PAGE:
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Mr. Sam Worley
February 21, 1999
Samuel Langhorne Clemens, writing under the pen name Mark Twain, in his own unique style, has created two master pictures of life on and along the Mississippi river that will forever stand out in American Literature; Adventures of Huckleberry Finnand The Adventures of Tom Sawyer. Although each novel focuses on the namesake leading characters, Tom and Huck appear together in both novels as friends. Through the two leading characters in each novel, Tom Sawyer and Huck Finn, Twain expresses himself, personally and politically, as controversial as his views might have been or might still be. Tom Sawyer has always been seen as a children's book, but Huckleberry Finn has created a wave of controversy since it was first published in England in 1884. Why has Tom Sawyer been so readily accepted and Huck Finn so readily scrutinized? We can get an insight to this question and the duality of Mark Twain by comparing these two very different characters.
Tom Sawyer was an orphan, raised in town by his Aunt Polly, along with his brother and sister. Aunt Polly was one of the "better sort of people" in town, affording Tom the respectability that Huck would never be able to achieve. Tom was raised to fear God and was very much on the moral side. Although mischievous, Tom was not vicious. He had a boys mind, full of adventure and imagination. Very much the idealist, Tom's imaginary band of Spaniards and rich A-rabs were as real to him as his Aunt Polly. Huck couldn't be any more different.
Huck Finn, an only child, was raised by his drunken, illiterate father in the woods and on the Mississippi river. Educated in folklore, rather than books, Huck was very literal minded, taking everything at its face value, which also made him gullible. A loner out of habit rather than choice, Huck was free spirited and did pretty much what he wanted to do. Huck was very adaptable, pretending to be many different people (Sarah Williams, George Jackson, Tom Sawyer). He did know right from wrong but could not understand the abstract idea of belief in God. Very much the realist, Huck had trouble understanding the story of Moses because he, "don't take no stock in dead people anyway." He had to see it to believe it. Through these two characters' physical differences we can see the two different sides of Twain's personality, and how he uses their character differences to speak what he cannot say out loud.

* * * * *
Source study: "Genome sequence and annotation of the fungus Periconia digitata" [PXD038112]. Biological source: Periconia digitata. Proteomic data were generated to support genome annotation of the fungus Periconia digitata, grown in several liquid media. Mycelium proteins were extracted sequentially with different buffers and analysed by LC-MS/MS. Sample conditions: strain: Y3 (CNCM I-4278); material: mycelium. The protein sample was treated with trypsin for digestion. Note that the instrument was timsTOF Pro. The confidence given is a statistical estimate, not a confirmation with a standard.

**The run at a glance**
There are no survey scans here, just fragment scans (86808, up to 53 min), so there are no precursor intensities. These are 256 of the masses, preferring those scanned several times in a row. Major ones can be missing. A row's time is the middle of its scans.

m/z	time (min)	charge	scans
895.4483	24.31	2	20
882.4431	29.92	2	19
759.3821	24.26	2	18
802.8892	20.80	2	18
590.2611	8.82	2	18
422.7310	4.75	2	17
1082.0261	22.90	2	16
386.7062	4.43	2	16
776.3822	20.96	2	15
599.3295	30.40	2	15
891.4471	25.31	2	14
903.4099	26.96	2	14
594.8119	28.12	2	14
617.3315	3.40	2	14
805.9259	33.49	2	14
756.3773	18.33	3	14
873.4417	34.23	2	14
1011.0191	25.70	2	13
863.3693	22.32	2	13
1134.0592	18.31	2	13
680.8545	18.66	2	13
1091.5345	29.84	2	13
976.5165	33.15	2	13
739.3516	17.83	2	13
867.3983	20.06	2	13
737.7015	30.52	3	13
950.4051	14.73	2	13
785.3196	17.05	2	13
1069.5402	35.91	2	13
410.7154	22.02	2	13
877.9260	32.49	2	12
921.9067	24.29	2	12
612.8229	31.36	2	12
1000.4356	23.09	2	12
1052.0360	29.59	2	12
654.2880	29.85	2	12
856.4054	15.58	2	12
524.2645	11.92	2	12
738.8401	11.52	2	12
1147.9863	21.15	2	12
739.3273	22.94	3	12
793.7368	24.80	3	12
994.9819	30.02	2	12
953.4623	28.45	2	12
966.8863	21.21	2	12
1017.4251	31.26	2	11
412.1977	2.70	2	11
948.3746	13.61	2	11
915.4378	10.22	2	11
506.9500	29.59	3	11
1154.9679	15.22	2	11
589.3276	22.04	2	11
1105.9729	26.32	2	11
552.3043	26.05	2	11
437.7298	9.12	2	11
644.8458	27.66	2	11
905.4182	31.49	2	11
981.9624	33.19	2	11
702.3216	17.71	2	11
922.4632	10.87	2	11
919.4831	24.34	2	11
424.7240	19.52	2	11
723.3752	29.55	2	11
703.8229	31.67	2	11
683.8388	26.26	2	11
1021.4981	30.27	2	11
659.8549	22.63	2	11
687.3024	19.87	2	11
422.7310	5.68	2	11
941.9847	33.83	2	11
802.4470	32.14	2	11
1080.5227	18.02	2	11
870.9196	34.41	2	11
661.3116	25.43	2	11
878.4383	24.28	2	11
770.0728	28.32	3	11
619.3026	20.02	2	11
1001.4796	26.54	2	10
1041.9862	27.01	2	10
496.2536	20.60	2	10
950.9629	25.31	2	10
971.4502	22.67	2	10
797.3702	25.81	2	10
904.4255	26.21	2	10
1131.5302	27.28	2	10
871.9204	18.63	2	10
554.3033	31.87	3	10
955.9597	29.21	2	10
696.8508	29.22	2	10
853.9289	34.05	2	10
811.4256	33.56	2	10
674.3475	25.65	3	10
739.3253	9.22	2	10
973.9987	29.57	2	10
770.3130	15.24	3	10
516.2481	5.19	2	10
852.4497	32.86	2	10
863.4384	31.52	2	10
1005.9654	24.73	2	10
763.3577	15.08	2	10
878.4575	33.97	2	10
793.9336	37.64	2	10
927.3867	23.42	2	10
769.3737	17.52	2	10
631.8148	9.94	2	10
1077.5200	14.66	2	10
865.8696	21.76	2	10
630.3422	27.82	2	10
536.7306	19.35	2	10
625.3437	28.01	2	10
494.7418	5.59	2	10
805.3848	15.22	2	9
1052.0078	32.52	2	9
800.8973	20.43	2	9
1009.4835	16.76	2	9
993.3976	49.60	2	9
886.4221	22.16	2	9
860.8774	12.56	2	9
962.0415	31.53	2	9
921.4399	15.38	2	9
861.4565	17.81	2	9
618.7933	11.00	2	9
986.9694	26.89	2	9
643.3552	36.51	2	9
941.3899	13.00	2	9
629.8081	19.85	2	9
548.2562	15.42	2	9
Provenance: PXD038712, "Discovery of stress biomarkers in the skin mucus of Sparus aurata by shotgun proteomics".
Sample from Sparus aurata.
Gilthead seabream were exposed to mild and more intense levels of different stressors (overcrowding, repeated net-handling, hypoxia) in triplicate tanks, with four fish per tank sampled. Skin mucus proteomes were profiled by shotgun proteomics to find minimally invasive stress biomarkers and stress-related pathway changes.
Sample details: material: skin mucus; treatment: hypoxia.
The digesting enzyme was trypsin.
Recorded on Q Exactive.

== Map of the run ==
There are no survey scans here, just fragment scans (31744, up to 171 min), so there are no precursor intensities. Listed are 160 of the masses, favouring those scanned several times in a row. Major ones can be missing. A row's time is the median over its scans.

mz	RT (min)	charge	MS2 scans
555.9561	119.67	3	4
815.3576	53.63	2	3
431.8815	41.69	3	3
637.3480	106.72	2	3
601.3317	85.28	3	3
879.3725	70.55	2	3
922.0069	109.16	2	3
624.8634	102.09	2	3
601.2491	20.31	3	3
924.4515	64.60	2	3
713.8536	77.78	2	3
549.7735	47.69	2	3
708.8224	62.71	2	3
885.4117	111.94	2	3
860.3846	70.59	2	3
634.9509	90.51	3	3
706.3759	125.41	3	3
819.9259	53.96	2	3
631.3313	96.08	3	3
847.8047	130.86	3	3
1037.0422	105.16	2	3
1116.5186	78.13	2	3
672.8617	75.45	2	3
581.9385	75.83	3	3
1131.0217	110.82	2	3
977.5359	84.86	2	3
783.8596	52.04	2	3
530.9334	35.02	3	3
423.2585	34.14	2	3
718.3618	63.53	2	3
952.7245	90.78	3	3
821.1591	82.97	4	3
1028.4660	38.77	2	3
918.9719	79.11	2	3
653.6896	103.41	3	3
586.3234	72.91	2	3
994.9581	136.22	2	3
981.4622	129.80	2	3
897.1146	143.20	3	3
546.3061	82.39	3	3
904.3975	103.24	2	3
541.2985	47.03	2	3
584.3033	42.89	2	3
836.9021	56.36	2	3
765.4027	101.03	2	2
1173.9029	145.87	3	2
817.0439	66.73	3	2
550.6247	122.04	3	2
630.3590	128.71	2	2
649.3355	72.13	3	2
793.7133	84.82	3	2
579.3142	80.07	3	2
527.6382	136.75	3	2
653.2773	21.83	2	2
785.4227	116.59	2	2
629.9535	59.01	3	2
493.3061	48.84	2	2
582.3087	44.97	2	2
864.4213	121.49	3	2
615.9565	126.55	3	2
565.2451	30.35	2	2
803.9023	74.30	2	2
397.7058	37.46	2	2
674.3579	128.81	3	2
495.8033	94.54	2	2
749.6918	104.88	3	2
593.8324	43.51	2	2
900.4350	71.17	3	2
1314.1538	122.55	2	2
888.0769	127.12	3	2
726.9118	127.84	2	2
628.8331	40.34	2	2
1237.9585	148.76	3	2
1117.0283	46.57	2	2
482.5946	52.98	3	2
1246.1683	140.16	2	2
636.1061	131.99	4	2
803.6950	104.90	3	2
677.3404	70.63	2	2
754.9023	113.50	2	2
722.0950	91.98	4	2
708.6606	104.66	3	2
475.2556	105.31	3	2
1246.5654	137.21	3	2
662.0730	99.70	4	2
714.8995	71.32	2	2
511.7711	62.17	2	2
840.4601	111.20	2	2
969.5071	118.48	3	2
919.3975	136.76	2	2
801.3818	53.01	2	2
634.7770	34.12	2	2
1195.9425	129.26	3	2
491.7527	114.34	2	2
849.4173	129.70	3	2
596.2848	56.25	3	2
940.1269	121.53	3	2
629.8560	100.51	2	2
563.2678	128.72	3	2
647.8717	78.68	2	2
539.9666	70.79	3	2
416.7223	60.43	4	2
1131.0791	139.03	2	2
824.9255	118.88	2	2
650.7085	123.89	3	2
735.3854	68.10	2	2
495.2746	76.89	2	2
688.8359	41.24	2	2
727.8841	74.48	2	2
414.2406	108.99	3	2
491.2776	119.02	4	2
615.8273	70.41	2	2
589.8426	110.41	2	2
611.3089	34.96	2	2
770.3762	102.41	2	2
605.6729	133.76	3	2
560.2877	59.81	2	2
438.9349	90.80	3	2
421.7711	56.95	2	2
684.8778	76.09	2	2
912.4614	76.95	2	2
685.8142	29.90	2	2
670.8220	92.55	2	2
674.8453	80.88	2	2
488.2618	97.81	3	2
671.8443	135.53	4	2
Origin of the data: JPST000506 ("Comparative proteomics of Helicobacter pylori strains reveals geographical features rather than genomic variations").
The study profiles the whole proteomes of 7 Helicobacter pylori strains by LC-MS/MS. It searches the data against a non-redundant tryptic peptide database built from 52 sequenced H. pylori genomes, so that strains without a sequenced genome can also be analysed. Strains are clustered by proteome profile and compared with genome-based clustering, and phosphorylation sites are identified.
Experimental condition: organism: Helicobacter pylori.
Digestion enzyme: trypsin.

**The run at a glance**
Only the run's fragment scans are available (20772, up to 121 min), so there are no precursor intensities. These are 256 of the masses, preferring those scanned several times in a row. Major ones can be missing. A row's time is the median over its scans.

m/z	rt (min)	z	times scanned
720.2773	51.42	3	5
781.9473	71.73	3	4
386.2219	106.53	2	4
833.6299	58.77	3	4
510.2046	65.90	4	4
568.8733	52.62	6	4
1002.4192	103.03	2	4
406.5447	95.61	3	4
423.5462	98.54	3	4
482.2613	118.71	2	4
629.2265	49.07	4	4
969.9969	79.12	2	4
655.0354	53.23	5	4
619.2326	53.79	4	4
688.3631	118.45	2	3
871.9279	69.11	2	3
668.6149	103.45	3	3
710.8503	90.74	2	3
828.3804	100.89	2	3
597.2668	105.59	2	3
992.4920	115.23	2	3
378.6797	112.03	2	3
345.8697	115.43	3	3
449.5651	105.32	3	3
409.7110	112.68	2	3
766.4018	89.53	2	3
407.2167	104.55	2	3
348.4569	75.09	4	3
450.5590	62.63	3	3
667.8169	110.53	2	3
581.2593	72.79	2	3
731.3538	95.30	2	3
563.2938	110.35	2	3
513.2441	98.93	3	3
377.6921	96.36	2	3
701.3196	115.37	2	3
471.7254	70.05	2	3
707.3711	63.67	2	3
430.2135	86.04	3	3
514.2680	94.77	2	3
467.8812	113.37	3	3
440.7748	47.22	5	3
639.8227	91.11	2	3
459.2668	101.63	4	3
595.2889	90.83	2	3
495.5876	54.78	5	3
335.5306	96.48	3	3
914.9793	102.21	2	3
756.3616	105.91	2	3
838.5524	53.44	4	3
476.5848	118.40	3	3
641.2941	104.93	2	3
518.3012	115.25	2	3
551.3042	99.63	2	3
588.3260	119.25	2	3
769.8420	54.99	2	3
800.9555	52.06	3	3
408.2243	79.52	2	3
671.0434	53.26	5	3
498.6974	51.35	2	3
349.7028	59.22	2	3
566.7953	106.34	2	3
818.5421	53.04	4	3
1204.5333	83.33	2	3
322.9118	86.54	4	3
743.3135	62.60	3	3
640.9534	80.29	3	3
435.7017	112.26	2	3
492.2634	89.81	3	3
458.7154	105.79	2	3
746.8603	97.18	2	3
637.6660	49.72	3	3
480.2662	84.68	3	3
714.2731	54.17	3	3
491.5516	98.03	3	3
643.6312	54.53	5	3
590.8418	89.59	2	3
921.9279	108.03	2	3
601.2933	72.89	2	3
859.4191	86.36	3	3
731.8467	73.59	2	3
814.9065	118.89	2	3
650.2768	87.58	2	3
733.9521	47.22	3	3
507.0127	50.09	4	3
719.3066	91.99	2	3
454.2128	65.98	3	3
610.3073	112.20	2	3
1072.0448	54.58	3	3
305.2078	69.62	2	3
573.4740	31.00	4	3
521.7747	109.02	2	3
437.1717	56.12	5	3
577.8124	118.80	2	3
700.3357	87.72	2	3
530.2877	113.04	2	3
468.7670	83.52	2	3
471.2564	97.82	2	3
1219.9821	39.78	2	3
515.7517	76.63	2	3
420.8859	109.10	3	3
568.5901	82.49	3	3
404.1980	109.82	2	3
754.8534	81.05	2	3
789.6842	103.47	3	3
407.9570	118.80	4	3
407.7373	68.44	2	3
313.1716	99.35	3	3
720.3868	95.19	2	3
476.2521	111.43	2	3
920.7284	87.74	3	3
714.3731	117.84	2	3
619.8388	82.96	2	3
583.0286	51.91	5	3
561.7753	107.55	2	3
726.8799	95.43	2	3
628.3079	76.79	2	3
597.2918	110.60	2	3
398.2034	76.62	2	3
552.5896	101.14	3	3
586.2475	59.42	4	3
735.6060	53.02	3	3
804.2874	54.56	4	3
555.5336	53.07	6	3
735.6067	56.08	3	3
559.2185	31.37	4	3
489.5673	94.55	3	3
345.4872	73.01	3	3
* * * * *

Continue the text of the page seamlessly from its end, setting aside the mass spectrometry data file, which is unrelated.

Tom's fear of God, being raised by the "right kind of people", and being respectable speak volumes of what Twain came to despise most, but what our society values the highest. Huck, on the other hand, epitomized Twain's contempt for the hypocrisy he saw around him in the world; the idea of slavery, questionable religious beliefs and practices, and breaking free from both. As long as race and religion are issues in American society Huck Finn will continue to be scrutinized very closely. Critics see Huck as someone running away from order, discipline, and responsibility; everything Tom stood for. It's easy to like a "good boy" like Tom Sawyer, but society can't be questioned by an ignorant, uneducated, boy who just doesn't want to grow up. The genius of Samuel Clemens was in developing characters like Tom and Huck, and through his own unique satire, making a statement about our society that still brings up questions today.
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Literature, Fiction, Cinema of the United States, Picaresque novels, English-language films, Readers Digest, United Artists films, Broadway musicals, Huckleberry Finn, The Adventures of Tom Sawyer, Tom Sawyer, Tom and Huck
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